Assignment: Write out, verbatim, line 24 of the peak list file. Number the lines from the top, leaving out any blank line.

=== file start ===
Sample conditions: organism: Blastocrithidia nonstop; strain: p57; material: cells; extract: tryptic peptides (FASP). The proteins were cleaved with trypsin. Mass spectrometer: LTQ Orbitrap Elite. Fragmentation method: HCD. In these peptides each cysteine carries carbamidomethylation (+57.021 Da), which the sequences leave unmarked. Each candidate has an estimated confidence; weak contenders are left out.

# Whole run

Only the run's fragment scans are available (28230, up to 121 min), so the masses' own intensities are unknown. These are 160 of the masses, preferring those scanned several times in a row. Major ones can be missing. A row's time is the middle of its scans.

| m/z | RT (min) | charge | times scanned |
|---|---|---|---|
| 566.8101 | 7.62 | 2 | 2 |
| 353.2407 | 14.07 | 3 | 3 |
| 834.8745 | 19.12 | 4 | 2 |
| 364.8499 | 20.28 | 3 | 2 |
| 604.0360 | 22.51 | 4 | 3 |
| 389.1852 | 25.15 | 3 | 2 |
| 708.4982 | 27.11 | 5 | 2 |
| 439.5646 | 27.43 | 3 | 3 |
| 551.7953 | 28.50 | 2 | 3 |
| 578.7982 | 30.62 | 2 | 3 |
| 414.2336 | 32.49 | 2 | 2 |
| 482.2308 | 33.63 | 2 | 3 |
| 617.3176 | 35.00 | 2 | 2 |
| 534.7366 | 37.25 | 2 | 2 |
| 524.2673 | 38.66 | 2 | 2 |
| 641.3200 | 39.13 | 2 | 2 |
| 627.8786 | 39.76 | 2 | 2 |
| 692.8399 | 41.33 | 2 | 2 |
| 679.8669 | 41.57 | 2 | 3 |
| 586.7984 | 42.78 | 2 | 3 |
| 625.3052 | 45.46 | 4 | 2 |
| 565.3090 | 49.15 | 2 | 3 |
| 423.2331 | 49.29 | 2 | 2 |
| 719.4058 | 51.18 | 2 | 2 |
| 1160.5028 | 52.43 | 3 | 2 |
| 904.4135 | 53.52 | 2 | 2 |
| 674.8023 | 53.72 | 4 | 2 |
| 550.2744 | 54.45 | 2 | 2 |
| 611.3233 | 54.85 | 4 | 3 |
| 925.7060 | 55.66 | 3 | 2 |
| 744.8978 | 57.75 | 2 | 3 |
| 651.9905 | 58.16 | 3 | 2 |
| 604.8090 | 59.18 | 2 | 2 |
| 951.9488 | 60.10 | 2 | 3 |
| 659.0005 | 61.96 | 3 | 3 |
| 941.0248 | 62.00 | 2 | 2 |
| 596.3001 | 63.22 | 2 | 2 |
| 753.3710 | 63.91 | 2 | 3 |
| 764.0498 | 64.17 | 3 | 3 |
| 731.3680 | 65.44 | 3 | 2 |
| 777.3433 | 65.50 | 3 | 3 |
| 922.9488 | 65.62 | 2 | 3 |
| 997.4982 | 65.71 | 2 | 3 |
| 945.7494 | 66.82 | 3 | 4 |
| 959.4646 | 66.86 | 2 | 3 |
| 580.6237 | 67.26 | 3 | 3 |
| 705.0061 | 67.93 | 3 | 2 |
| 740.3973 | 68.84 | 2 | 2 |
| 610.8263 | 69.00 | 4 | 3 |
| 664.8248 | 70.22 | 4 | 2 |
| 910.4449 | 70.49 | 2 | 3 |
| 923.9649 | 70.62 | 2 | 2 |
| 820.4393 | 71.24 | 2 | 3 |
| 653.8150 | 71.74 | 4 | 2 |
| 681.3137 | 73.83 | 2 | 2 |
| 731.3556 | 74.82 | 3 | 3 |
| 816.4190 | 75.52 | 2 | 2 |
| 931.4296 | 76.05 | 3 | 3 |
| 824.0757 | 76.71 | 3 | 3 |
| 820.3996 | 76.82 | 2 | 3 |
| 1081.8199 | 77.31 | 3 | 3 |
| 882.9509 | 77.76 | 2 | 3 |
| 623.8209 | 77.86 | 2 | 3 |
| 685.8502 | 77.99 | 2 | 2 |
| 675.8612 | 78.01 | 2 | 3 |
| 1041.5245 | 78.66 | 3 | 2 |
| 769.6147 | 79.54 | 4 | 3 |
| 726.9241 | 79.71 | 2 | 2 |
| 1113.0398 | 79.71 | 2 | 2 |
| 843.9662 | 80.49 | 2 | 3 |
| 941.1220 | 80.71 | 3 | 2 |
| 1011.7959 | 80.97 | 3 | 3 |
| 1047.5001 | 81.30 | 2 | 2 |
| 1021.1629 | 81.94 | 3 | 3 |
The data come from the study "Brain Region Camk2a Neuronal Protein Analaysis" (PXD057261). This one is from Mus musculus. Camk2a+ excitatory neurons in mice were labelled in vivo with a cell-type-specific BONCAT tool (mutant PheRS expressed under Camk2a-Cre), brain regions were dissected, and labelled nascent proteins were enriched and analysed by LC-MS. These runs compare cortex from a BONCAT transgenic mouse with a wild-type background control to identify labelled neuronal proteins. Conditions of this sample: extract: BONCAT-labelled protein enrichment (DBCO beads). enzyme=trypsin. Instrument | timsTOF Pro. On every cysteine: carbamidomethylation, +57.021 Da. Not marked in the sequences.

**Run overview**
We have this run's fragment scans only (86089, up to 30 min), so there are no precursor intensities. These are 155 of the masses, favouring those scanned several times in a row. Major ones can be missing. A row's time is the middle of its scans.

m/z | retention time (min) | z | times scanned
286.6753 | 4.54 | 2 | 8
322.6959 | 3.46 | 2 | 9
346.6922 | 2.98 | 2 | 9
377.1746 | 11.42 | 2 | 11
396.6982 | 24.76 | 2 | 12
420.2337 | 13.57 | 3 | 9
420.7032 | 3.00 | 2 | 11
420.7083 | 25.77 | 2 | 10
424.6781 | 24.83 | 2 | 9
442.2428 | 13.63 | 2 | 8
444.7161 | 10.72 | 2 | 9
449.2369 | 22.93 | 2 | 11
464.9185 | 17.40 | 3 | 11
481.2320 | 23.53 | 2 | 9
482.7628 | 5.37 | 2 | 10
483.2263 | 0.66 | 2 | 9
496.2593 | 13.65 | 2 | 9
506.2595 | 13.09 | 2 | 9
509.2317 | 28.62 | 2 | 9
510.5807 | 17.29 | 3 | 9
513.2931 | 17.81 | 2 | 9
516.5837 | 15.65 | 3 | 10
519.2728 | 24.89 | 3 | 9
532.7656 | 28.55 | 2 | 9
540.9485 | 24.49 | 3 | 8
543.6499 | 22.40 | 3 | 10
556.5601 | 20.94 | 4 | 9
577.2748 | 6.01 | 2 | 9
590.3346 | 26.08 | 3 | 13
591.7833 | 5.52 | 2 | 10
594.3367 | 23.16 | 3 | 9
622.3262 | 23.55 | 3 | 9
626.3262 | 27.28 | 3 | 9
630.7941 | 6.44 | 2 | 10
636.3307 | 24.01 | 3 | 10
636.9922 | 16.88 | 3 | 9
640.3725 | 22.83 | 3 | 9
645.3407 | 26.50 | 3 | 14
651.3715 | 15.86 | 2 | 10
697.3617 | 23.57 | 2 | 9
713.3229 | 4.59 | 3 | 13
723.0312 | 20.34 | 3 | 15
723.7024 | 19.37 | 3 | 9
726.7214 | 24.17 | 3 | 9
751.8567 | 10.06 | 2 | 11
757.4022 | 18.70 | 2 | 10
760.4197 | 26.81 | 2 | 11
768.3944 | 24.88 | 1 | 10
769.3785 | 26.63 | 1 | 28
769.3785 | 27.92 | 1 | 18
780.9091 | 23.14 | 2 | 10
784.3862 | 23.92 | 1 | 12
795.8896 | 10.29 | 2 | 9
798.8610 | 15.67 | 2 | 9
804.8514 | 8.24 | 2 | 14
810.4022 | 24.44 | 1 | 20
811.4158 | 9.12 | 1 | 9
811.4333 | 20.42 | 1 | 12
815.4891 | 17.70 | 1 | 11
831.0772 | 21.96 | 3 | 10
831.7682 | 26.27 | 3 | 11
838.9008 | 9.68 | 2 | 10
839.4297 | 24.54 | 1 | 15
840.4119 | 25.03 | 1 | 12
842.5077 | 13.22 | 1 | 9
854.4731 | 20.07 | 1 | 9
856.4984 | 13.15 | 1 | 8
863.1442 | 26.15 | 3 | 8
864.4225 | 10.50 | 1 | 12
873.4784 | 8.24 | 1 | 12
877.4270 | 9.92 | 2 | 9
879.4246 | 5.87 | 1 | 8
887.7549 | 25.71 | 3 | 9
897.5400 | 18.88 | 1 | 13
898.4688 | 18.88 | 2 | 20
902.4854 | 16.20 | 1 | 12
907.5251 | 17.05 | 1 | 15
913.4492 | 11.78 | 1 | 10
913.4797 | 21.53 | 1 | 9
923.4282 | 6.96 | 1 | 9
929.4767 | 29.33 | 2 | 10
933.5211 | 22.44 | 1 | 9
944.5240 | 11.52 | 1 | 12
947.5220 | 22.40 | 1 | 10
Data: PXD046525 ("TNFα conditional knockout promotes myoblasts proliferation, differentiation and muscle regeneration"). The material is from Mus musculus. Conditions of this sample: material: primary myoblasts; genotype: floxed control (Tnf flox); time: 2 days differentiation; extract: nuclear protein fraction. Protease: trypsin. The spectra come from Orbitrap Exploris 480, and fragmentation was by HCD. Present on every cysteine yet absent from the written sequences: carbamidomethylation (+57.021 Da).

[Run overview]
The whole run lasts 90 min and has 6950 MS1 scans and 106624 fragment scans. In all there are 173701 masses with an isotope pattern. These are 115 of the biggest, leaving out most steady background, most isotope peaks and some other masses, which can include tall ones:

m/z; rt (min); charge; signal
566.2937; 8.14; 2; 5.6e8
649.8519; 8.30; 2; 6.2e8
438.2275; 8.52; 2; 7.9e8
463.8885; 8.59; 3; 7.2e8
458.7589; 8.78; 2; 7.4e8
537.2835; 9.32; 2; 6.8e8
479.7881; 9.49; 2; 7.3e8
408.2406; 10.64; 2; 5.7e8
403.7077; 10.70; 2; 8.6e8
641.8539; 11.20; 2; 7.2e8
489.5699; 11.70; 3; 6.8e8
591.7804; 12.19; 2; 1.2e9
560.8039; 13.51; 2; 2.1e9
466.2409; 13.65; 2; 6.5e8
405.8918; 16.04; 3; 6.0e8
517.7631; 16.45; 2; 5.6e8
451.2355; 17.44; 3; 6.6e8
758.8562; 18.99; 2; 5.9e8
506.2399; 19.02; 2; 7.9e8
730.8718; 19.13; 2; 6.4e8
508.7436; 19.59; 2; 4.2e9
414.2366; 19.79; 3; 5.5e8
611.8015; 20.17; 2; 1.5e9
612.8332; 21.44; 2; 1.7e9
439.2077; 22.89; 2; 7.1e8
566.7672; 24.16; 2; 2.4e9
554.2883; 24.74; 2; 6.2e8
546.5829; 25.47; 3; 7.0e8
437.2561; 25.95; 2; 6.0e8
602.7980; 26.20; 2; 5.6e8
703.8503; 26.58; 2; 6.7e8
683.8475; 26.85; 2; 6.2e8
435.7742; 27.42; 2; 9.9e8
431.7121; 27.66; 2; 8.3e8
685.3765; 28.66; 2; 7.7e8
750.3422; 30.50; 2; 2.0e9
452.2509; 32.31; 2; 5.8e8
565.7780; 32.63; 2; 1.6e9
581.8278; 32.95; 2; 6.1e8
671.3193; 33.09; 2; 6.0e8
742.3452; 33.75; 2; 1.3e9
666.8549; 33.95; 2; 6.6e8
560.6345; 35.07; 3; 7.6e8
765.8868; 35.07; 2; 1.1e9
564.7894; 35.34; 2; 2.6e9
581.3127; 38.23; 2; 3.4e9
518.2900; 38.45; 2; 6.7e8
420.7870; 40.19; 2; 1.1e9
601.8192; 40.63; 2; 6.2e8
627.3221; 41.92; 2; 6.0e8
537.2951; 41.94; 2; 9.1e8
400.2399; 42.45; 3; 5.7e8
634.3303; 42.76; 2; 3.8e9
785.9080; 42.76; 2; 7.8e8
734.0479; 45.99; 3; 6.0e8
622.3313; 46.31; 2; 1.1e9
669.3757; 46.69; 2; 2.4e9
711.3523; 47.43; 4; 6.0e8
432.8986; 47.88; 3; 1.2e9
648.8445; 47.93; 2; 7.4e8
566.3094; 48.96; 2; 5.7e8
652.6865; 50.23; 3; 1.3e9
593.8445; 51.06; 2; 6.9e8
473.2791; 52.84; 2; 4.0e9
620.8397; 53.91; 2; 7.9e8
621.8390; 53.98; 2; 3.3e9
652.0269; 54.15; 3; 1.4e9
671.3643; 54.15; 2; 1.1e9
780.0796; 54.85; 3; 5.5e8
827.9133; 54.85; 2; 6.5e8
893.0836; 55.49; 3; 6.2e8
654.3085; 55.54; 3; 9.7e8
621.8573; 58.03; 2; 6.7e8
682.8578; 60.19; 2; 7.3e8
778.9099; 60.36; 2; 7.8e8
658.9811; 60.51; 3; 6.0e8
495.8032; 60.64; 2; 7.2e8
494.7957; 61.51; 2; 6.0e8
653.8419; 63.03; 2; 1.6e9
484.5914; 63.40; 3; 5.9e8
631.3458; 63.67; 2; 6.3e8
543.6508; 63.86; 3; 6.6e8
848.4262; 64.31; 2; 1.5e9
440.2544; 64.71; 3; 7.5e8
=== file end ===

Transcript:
| 679.8669 | 41.57 | 2 | 3 |